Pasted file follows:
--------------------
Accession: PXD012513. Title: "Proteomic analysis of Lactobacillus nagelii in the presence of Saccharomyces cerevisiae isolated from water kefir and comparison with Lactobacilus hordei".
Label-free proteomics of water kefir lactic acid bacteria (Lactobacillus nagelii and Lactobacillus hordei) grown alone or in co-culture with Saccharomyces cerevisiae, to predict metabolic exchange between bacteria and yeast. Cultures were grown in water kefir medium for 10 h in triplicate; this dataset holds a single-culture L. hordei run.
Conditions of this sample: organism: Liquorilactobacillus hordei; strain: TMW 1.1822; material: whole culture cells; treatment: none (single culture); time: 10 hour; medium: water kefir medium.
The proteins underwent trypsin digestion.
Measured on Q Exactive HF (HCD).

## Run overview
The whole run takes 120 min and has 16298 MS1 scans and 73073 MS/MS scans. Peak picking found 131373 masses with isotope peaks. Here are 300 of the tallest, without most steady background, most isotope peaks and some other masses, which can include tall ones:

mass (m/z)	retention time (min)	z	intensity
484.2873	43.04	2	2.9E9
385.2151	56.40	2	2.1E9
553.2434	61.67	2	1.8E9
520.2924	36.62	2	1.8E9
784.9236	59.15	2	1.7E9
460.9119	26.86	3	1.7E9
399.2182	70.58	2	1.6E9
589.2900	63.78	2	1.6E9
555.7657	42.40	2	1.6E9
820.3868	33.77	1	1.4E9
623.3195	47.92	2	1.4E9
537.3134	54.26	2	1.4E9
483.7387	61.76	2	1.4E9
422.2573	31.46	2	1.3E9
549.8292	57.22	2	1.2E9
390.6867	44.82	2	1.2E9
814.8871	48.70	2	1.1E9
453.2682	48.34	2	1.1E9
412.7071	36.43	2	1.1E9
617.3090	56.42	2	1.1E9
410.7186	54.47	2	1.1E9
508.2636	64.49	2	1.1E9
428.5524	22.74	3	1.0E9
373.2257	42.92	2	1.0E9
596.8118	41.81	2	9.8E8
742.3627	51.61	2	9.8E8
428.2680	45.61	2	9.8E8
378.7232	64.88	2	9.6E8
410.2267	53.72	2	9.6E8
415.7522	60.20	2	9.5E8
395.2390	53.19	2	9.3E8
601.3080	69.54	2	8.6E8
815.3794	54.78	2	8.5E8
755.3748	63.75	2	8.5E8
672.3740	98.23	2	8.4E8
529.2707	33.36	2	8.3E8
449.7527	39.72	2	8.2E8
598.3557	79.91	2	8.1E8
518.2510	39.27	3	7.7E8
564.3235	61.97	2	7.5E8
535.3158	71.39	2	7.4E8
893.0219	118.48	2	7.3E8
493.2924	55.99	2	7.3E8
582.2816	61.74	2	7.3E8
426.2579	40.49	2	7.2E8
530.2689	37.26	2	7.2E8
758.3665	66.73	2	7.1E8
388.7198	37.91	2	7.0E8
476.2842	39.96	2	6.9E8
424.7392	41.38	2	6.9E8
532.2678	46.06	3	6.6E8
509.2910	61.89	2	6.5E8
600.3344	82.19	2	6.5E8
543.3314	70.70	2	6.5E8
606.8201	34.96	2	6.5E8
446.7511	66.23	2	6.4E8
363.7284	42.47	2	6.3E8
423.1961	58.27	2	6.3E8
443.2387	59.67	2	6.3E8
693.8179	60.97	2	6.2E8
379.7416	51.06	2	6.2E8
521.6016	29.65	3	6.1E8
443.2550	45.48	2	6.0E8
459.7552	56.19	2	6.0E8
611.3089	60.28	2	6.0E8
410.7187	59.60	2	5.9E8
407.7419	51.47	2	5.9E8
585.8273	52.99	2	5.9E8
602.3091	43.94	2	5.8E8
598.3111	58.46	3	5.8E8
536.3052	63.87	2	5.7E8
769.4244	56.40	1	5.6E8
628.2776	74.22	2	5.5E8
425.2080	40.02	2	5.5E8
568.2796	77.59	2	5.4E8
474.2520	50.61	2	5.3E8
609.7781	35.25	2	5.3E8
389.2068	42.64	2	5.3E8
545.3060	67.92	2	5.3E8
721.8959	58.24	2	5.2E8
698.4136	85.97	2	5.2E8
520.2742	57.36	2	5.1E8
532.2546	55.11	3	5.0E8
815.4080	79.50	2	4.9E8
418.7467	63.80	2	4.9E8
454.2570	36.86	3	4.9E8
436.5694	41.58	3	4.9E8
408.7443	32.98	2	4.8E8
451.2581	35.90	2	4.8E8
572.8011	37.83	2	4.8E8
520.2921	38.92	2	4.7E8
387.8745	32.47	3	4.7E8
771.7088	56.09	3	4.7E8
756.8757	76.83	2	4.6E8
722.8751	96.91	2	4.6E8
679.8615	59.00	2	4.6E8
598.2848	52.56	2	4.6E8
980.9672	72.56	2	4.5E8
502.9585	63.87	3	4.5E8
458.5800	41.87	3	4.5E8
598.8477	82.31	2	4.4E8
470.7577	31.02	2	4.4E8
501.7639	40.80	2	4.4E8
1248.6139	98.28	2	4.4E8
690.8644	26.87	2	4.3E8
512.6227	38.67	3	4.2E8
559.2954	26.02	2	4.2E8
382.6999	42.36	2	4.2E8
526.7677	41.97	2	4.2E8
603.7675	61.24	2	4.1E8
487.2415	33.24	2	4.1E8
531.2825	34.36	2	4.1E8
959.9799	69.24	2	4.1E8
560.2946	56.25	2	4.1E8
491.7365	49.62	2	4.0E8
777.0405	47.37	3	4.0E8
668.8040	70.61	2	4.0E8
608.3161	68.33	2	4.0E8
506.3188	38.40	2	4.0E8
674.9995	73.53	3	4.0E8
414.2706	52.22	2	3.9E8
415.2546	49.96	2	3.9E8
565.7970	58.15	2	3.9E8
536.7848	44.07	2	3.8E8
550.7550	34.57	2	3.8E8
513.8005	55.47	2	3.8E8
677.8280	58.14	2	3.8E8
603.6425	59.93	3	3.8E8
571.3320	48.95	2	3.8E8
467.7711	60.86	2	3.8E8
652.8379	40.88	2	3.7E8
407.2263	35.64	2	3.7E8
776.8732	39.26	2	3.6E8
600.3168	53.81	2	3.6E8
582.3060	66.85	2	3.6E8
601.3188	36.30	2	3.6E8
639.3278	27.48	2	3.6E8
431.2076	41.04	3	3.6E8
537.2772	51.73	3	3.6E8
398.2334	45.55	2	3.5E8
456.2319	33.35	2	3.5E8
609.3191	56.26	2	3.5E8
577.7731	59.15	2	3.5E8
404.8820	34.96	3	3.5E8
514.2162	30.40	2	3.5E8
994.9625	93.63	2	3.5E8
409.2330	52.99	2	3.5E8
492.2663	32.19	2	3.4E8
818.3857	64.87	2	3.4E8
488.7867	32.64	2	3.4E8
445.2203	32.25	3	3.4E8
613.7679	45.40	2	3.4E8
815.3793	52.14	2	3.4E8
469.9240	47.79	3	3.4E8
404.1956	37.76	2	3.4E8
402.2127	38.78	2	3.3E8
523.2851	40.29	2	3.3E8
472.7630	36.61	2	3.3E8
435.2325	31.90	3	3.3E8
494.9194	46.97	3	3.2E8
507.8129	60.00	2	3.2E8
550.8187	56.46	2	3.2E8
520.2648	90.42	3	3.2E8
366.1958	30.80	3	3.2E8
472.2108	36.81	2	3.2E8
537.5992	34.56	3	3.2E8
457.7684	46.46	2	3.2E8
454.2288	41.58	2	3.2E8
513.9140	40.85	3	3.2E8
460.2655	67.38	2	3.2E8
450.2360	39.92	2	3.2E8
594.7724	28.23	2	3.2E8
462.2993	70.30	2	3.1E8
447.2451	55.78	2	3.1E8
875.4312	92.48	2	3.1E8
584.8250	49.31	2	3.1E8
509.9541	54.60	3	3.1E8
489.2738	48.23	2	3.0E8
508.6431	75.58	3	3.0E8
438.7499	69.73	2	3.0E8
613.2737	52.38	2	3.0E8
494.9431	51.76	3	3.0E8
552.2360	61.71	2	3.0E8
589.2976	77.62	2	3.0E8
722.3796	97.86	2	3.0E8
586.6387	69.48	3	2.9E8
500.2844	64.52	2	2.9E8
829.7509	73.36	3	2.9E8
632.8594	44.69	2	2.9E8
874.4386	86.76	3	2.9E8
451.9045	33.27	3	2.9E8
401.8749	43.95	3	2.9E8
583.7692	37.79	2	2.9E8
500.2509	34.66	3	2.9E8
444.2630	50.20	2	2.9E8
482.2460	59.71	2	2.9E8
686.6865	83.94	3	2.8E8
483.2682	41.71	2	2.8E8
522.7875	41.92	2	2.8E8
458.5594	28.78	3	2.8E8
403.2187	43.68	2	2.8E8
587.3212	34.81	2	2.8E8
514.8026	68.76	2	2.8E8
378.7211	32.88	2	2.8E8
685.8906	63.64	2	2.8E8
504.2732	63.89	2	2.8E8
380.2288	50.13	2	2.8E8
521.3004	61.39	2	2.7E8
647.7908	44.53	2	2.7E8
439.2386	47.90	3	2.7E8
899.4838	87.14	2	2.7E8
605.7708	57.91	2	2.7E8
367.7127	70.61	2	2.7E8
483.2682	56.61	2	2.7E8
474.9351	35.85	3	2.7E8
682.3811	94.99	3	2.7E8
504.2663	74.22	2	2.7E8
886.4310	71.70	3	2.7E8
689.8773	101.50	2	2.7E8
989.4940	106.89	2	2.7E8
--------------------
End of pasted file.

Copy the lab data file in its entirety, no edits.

Accession: PXD012513. Title: "Proteomic analysis of Lactobacillus nagelii in the presence of Saccharomyces cerevisiae isolated from water kefir and comparison with Lactobacilus hordei".
Label-free proteomics of water kefir lactic acid bacteria (Lactobacillus nagelii and Lactobacillus hordei) grown alone or in co-culture with Saccharomyces cerevisiae, to predict metabolic exchange between bacteria and yeast. Cultures were grown in water kefir medium for 10 h in triplicate; this dataset holds a single-culture L. hordei run.
Conditions of this sample: organism: Liquorilactobacillus hordei; strain: TMW 1.1822; material: whole culture cells; treatment: none (single culture); time: 10 hour; medium: water kefir medium.
The proteins underwent trypsin digestion.
Measured on Q Exactive HF (HCD).

## Run overview
The whole run takes 120 min and has 16298 MS1 scans and 73073 MS/MS scans. Peak picking found 131373 masses with isotope peaks. Here are 300 of the tallest, without most steady background, most isotope peaks and some other masses, which can include tall ones:

mass (m/z)	retention time (min)	z	intensity
484.2873	43.04	2	2.9E9
385.2151	56.40	2	2.1E9
553.2434	61.67	2	1.8E9
520.2924	36.62	2	1.8E9
784.9236	59.15	2	1.7E9
460.9119	26.86	3	1.7E9
399.2182	70.58	2	1.6E9
589.2900	63.78	2	1.6E9
555.7657	42.40	2	1.6E9
820.3868	33.77	1	1.4E9
623.3195	47.92	2	1.4E9
537.3134	54.26	2	1.4E9
483.7387	61.76	2	1.4E9
422.2573	31.46	2	1.3E9
549.8292	57.22	2	1.2E9
390.6867	44.82	2	1.2E9
814.8871	48.70	2	1.1E9
453.2682	48.34	2	1.1E9
412.7071	36.43	2	1.1E9
617.3090	56.42	2	1.1E9
410.7186	54.47	2	1.1E9
508.2636	64.49	2	1.1E9
428.5524	22.74	3	1.0E9
373.2257	42.92	2	1.0E9
596.8118	41.81	2	9.8E8
742.3627	51.61	2	9.8E8
428.2680	45.61	2	9.8E8
378.7232	64.88	2	9.6E8
410.2267	53.72	2	9.6E8
415.7522	60.20	2	9.5E8
395.2390	53.19	2	9.3E8
601.3080	69.54	2	8.6E8
815.3794	54.78	2	8.5E8
755.3748	63.75	2	8.5E8
672.3740	98.23	2	8.4E8
529.2707	33.36	2	8.3E8
449.7527	39.72	2	8.2E8
598.3557	79.91	2	8.1E8
518.2510	39.27	3	7.7E8
564.3235	61.97	2	7.5E8
535.3158	71.39	2	7.4E8
893.0219	118.48	2	7.3E8
493.2924	55.99	2	7.3E8
582.2816	61.74	2	7.3E8
426.2579	40.49	2	7.2E8
530.2689	37.26	2	7.2E8
758.3665	66.73	2	7.1E8
388.7198	37.91	2	7.0E8
476.2842	39.96	2	6.9E8
424.7392	41.38	2	6.9E8
532.2678	46.06	3	6.6E8
509.2910	61.89	2	6.5E8
600.3344	82.19	2	6.5E8
543.3314	70.70	2	6.5E8
606.8201	34.96	2	6.5E8
446.7511	66.23	2	6.4E8
363.7284	42.47	2	6.3E8
423.1961	58.27	2	6.3E8
443.2387	59.67	2	6.3E8
693.8179	60.97	2	6.2E8
379.7416	51.06	2	6.2E8
521.6016	29.65	3	6.1E8
443.2550	45.48	2	6.0E8
459.7552	56.19	2	6.0E8
611.3089	60.28	2	6.0E8
410.7187	59.60	2	5.9E8
407.7419	51.47	2	5.9E8
585.8273	52.99	2	5.9E8
602.3091	43.94	2	5.8E8
598.3111	58.46	3	5.8E8
536.3052	63.87	2	5.7E8
769.4244	56.40	1	5.6E8
628.2776	74.22	2	5.5E8
425.2080	40.02	2	5.5E8
568.2796	77.59	2	5.4E8
474.2520	50.61	2	5.3E8
609.7781	35.25	2	5.3E8
389.2068	42.64	2	5.3E8
545.3060	67.92	2	5.3E8
721.8959	58.24	2	5.2E8
698.4136	85.97	2	5.2E8
520.2742	57.36	2	5.1E8
532.2546	55.11	3	5.0E8
815.4080	79.50	2	4.9E8
418.7467	63.80	2	4.9E8
454.2570	36.86	3	4.9E8
436.5694	41.58	3	4.9E8
408.7443	32.98	2	4.8E8
451.2581	35.90	2	4.8E8
572.8011	37.83	2	4.8E8
520.2921	38.92	2	4.7E8
387.8745	32.47	3	4.7E8
771.7088	56.09	3	4.7E8
756.8757	76.83	2	4.6E8
722.8751	96.91	2	4.6E8
679.8615	59.00	2	4.6E8
598.2848	52.56	2	4.6E8
980.9672	72.56	2	4.5E8
502.9585	63.87	3	4.5E8
458.5800	41.87	3	4.5E8
598.8477	82.31	2	4.4E8
470.7577	31.02	2	4.4E8
501.7639	40.80	2	4.4E8
1248.6139	98.28	2	4.4E8
690.8644	26.87	2	4.3E8
512.6227	38.67	3	4.2E8
559.2954	26.02	2	4.2E8
382.6999	42.36	2	4.2E8
526.7677	41.97	2	4.2E8
603.7675	61.24	2	4.1E8
487.2415	33.24	2	4.1E8
531.2825	34.36	2	4.1E8
959.9799	69.24	2	4.1E8
560.2946	56.25	2	4.1E8
491.7365	49.62	2	4.0E8
777.0405	47.37	3	4.0E8
668.8040	70.61	2	4.0E8
608.3161	68.33	2	4.0E8
506.3188	38.40	2	4.0E8
674.9995	73.53	3	4.0E8
414.2706	52.22	2	3.9E8
415.2546	49.96	2	3.9E8
565.7970	58.15	2	3.9E8
536.7848	44.07	2	3.8E8
550.7550	34.57	2	3.8E8
513.8005	55.47	2	3.8E8
677.8280	58.14	2	3.8E8
603.6425	59.93	3	3.8E8
571.3320	48.95	2	3.8E8
467.7711	60.86	2	3.8E8
652.8379	40.88	2	3.7E8
407.2263	35.64	2	3.7E8
776.8732	39.26	2	3.6E8
600.3168	53.81	2	3.6E8
582.3060	66.85	2	3.6E8
601.3188	36.30	2	3.6E8
639.3278	27.48	2	3.6E8
431.2076	41.04	3	3.6E8
537.2772	51.73	3	3.6E8
398.2334	45.55	2	3.5E8
456.2319	33.35	2	3.5E8
609.3191	56.26	2	3.5E8
577.7731	59.15	2	3.5E8
404.8820	34.96	3	3.5E8
514.2162	30.40	2	3.5E8
994.9625	93.63	2	3.5E8
409.2330	52.99	2	3.5E8
492.2663	32.19	2	3.4E8
818.3857	64.87	2	3.4E8
488.7867	32.64	2	3.4E8
445.2203	32.25	3	3.4E8
613.7679	45.40	2	3.4E8
815.3793	52.14	2	3.4E8
469.9240	47.79	3	3.4E8
404.1956	37.76	2	3.4E8
402.2127	38.78	2	3.3E8
523.2851	40.29	2	3.3E8
472.7630	36.61	2	3.3E8
435.2325	31.90	3	3.3E8
494.9194	46.97	3	3.2E8
507.8129	60.00	2	3.2E8
550.8187	56.46	2	3.2E8
520.2648	90.42	3	3.2E8
366.1958	30.80	3	3.2E8
472.2108	36.81	2	3.2E8
537.5992	34.56	3	3.2E8
457.7684	46.46	2	3.2E8
454.2288	41.58	2	3.2E8
513.9140	40.85	3	3.2E8
460.2655	67.38	2	3.2E8
450.2360	39.92	2	3.2E8
594.7724	28.23	2	3.2E8
462.2993	70.30	2	3.1E8
447.2451	55.78	2	3.1E8
875.4312	92.48	2	3.1E8
584.8250	49.31	2	3.1E8
509.9541	54.60	3	3.1E8
489.2738	48.23	2	3.0E8
508.6431	75.58	3	3.0E8
438.7499	69.73	2	3.0E8
613.2737	52.38	2	3.0E8
494.9431	51.76	3	3.0E8
552.2360	61.71	2	3.0E8
589.2976	77.62	2	3.0E8
722.3796	97.86	2	3.0E8
586.6387	69.48	3	2.9E8
500.2844	64.52	2	2.9E8
829.7509	73.36	3	2.9E8
632.8594	44.69	2	2.9E8
874.4386	86.76	3	2.9E8
451.9045	33.27	3	2.9E8
401.8749	43.95	3	2.9E8
583.7692	37.79	2	2.9E8
500.2509	34.66	3	2.9E8
444.2630	50.20	2	2.9E8
482.2460	59.71	2	2.9E8
686.6865	83.94	3	2.8E8
483.2682	41.71	2	2.8E8
522.7875	41.92	2	2.8E8
458.5594	28.78	3	2.8E8
403.2187	43.68	2	2.8E8
587.3212	34.81	2	2.8E8
514.8026	68.76	2	2.8E8
378.7211	32.88	2	2.8E8
685.8906	63.64	2	2.8E8
504.2732	63.89	2	2.8E8
380.2288	50.13	2	2.8E8
521.3004	61.39	2	2.7E8
647.7908	44.53	2	2.7E8
439.2386	47.90	3	2.7E8
899.4838	87.14	2	2.7E8
605.7708	57.91	2	2.7E8
367.7127	70.61	2	2.7E8
483.2682	56.61	2	2.7E8
474.9351	35.85	3	2.7E8
682.3811	94.99	3	2.7E8
504.2663	74.22	2	2.7E8
886.4310	71.70	3	2.7E8
689.8773	101.50	2	2.7E8
989.4940	106.89	2	2.7E8